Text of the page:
"Equally important, it will help seal our strategic objective of working wing-to-wing with India to bolster global security and stability," Blake said.  "India is the world's largest democracy, one of the world's fastest growing economies, and a rising power in Asia and beyond. It has vibrant democratic institutions, a free press, a robust civil society, and an innovative private sector," he said.  "India's commitment to the values cherished by their people and espoused by their founders democracy, pluralism, tolerance, openness, and respect for fundamental freedoms and human rights animate our continued efforts to build a more peaceful, prosperous, inclusive, secure, and sustainable world," he said.  "These common values and our increasingly convergent interests have driven an unprecedented transformation in Indo-US relations in just one decade  "Today, the wide scope and the intensity of our bilateral engagement is unprecedented and yet still growing," he said.  "President Obama had called India our "indispensable" partner for the 21st century. That's why the President and Secretary Clinton are now forging a new strategic partnership with India that will help shape the 21st century," Blake said.











Pakistan to bid for non-permanent UNSC seat 
Press Trust of India, Updated: October 16, 2010 22:31 IST
United Nations:  Pakistan will try for a non-permanent seat on the UN Security Council next year and hopes to get India's support for its bid, the country's top diplomat to the world body has said.      "Next year we're trying for a Security Council seat (from the Asian region) and I believe that the Indians have said that they will support us there," Abdullah Hussain Haroon told PTI.      He also wished India well for its two-year tenure as a non-permanent UNSC member, beginning from January 2011.     Pakistan had supported India in the recent election for non-permanent seats on the UN Security Council.     
Haroon pointed out that Pakistan's support for India was rooted in the Asian Group's efforts to keep a united front.  "A year ago a couple of us met and said let's get the Asian Group working... all other groups had unanimous candidates...Asia always have a fight," the Pakistani envoy said.      "As far as the Asian Group is concerned this was an important act of faith... and we had to see it that way," he added.      On whether Pakistan would support India's bid for a permanent UNSC seat, Haroon gave a guarded response, saying "I think these things go one after another...let's see where the world takes us."      Three countries bidding for a permanent seat --  India, Brazil and Germany -- will be on the Council as non-permanent members for the next two years, and India is hoping that the change will come in the next two years when it will be already on the Council.      Pointing out that there were already two European nations in the Permanent Five of US, UK, Russia, China and France -- and one more permanent seat may open up for Europe, Haroon said that Asia needs to vie for more permanent UNSC seats, instead of just the one spot that India is contending for.      "I am in favour of Asia getting more seats," he said.      India would share the table for one year with Pakistan if Islamabad is elected with a two-third majority in the General Assembly polls for non-permanent UNSC seats in October 2011.  India, which has been on the Council six times before, had earlier shared the table with Pakistan in 1968, 1977 and 1984.  Haroon also underlined that he shared a "good relationship" with his Indian counterpart Hardeep Singh Puri, which is often analysed by the media.      Last month, Puri and Haroon attended the semi-final and final matches of the Indo-Pak tennis duo, Rohan Bopanna and Aisam-Ul-Haq Qureshi, at the US Open.      "Ambassador Puri and I, despite the occasional broadsides fired at us, we've kept a good relationship," he said. "All I can say is that everyone reciprocates and it gets further."      Haroon also said that the newly-elected member countries at the UNSC would have a chance to prove themselves during their terms. "They have a year or two to prove what can be possible," he said.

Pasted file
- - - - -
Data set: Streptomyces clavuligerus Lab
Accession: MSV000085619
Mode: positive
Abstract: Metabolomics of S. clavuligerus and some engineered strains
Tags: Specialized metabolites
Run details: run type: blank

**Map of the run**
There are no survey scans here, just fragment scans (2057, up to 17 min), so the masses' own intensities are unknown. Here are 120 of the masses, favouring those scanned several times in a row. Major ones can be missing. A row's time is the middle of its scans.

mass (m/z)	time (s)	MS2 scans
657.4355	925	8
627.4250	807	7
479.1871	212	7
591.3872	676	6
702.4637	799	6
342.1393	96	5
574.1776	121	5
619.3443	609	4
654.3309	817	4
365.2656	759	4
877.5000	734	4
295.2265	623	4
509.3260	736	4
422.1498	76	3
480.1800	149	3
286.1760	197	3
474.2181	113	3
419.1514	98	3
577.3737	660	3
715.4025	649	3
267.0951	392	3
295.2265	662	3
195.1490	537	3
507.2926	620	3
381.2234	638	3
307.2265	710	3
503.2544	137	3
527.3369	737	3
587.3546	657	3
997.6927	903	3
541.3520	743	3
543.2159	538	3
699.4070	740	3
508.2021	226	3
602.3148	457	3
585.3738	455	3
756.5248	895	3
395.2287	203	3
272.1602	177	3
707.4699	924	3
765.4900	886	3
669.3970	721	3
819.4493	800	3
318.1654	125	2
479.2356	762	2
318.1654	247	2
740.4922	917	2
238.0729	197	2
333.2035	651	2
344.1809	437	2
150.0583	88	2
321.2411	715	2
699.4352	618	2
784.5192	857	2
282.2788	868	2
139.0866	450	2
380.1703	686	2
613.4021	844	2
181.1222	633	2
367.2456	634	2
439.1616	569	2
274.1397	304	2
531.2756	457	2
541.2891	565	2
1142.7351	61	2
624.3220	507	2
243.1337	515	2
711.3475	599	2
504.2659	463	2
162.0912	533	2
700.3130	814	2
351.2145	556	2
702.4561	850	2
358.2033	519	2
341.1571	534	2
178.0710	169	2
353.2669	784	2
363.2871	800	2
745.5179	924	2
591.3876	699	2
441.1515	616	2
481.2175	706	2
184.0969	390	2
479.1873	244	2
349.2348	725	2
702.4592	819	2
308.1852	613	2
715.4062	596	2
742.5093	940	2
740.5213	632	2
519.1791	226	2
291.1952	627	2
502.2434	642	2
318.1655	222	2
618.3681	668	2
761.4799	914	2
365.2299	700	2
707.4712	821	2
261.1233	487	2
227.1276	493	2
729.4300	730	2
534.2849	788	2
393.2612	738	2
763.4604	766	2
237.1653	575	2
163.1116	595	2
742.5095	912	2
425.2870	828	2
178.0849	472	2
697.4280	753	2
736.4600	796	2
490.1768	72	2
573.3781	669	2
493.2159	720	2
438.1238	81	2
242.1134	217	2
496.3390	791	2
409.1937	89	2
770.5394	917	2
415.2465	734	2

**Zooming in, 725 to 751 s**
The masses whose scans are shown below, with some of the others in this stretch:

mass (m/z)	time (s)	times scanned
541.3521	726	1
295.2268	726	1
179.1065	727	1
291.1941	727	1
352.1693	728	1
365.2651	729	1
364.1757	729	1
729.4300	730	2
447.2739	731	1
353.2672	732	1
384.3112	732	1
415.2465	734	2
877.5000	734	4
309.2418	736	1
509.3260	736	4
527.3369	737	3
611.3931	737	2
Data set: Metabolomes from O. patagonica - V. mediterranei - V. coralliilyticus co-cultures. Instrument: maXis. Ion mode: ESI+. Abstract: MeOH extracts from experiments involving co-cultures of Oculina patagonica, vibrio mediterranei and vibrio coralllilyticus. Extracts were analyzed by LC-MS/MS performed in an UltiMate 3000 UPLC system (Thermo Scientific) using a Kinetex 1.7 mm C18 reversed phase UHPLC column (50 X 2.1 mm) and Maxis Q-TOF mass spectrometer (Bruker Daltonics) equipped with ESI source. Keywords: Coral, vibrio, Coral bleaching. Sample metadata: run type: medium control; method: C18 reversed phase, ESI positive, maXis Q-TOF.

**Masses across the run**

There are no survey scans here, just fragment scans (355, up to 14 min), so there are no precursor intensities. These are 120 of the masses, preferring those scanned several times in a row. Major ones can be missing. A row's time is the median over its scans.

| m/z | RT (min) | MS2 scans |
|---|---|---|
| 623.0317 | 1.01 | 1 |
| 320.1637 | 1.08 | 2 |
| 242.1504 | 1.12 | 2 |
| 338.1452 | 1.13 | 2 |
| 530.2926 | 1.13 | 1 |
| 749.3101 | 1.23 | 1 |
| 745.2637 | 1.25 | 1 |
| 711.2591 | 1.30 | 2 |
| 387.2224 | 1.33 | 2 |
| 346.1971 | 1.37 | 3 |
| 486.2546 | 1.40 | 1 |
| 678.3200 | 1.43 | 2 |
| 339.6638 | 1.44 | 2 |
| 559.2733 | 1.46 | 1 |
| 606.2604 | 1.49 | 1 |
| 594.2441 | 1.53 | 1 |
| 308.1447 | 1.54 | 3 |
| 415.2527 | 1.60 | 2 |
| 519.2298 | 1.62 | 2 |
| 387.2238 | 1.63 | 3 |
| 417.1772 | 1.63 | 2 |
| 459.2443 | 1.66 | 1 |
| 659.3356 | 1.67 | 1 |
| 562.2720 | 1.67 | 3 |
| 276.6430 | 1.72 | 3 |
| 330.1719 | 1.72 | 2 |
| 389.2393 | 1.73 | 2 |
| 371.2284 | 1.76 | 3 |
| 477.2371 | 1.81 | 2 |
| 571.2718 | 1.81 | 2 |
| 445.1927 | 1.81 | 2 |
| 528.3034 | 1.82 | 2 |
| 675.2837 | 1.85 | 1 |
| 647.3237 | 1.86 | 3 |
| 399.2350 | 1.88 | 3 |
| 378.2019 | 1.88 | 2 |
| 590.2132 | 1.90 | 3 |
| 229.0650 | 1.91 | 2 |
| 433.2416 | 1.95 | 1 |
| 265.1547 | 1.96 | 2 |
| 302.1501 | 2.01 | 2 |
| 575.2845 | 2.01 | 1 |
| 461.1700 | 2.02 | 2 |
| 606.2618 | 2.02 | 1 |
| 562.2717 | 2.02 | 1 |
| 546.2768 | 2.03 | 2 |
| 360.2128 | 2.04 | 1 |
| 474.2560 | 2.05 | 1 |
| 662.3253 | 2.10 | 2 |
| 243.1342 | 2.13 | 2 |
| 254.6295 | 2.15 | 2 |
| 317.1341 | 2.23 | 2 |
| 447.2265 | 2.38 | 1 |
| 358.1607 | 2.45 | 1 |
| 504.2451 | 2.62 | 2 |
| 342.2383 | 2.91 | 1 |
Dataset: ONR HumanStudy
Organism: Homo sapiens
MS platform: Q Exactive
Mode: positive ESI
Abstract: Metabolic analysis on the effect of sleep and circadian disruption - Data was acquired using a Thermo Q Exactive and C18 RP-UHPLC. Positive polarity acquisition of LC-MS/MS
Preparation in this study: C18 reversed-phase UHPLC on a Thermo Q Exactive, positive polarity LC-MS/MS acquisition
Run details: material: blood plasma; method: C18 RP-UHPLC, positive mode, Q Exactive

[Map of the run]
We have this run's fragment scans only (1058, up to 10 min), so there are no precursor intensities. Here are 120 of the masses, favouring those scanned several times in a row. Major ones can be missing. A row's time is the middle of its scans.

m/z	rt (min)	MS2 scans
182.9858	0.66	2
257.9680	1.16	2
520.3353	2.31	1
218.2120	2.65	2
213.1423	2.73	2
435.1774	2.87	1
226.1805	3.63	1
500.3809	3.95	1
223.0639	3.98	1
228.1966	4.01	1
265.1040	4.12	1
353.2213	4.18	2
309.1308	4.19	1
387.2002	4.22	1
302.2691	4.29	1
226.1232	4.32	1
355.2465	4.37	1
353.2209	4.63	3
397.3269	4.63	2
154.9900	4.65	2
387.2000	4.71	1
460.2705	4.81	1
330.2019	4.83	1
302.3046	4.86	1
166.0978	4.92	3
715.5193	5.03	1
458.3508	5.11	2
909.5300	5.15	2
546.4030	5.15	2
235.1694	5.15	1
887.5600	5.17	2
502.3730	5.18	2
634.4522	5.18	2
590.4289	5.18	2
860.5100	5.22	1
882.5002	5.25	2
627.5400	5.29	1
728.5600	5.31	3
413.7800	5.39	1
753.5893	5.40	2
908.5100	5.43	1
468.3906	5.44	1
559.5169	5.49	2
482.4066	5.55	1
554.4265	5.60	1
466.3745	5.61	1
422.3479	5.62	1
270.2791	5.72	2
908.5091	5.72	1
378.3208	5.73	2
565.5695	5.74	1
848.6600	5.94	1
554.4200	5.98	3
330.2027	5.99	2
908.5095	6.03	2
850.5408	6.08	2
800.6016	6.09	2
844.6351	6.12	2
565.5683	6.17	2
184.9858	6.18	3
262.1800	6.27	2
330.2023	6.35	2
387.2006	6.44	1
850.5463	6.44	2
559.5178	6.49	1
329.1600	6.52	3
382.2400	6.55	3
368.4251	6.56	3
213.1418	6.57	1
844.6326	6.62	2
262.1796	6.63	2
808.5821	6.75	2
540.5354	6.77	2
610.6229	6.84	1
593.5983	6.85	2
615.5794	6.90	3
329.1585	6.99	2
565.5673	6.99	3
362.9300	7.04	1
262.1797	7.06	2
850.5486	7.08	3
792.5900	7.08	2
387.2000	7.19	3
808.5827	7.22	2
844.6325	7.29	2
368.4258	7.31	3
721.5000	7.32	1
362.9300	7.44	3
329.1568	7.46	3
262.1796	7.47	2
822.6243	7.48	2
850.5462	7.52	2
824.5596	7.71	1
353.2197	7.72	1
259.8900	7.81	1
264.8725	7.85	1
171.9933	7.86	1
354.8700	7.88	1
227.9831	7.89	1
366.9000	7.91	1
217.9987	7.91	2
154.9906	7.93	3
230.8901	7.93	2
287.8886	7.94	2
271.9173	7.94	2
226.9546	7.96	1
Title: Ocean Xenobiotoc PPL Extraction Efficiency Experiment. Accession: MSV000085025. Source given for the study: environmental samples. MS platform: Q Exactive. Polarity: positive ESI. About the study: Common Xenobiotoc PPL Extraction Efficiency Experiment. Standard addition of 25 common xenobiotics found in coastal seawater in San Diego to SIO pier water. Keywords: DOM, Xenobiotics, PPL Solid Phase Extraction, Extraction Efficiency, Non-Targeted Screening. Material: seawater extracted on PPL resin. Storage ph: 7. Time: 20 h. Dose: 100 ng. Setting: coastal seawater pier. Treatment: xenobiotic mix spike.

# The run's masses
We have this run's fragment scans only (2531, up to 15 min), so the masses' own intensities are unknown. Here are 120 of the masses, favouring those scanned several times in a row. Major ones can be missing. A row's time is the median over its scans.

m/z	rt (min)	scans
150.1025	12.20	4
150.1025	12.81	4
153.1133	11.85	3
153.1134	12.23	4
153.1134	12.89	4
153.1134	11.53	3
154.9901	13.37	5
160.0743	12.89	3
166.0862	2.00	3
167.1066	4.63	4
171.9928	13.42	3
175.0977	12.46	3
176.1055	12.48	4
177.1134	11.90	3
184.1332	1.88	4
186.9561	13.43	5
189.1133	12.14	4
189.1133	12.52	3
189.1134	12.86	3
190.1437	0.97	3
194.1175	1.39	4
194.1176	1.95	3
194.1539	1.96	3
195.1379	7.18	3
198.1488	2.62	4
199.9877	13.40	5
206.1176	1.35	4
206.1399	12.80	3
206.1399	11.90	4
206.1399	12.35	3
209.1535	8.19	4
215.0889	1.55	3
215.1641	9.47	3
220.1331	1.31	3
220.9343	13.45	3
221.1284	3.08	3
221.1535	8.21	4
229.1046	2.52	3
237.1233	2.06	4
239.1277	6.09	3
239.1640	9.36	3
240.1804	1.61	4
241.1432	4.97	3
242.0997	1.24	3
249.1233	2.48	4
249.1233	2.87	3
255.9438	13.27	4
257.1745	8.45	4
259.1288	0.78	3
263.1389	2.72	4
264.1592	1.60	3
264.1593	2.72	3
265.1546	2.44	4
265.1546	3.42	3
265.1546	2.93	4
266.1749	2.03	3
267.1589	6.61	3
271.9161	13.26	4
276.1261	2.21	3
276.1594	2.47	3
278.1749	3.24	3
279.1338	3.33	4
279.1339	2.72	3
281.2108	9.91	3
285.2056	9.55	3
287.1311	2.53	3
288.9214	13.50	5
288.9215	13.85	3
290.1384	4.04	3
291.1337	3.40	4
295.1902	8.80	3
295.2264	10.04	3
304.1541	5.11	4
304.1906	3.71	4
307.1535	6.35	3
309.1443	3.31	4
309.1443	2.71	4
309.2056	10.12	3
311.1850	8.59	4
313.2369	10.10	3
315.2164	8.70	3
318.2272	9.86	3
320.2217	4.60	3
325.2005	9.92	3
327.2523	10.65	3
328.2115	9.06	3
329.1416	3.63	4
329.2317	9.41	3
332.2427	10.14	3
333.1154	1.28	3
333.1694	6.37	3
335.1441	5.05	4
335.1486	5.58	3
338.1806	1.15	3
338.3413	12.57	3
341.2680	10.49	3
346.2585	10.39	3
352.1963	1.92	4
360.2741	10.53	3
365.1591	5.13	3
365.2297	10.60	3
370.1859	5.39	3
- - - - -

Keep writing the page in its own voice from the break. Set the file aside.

Indian army chief's remarks unwise, says Pakistan
October 16, 2010 21:56 IST Tags: Pakistan, Gen V K Singh, India, Abdul Basit, New Delhi Share this Ask Users Write a Comment  Pakistan on Saturday reacted angrily to the Indian army [ Images ] chief's remarks describing the country as a major irritant for India's security and about the possibility of a war in a nuclear scenario, saying they were 'jingoistic' and 'unwise.' Click!  Rejecting the allegations made by Indian army chief Gen V K Singh, Pakistan foreign office spokesman Abdul Basit said in a statement: "The government of Pakistan takes a serious exception to the reported statement of the Indian army chief about his threat perception from Pakistan, war under a nuclear scenario and uncalled for and gratuitous comments on the internal affairs of Pakistan."  The repetitive mentions by Indian army's high command 'about war under the nuclear scenario is not only irresponsible but also jingoistic and unwise,' Basit said.  "Such statements and grandstanding by India are evidently unhelpful to the cause of promoting peace, security and stability in South Asia," he added.  Pakistan remains committed to a purposeful and result-oriented dialogue with India on all outstanding issues, including the 'core issue of Jammu and Kashmir [ Images ],' the spokesman said.  Speaking at a seminar in New Delhi [ Images ] on Friday, Singh had described Pakistan and China as major irritants for India's security. He said India should have substantial war fighting capabilities to fight in a nuclear scenario.  Singh said terrorist infrastructure was still intact in Pakistan. The problem of governance in Pakistan and support for terrorist groups could have a fall-out on India, he said.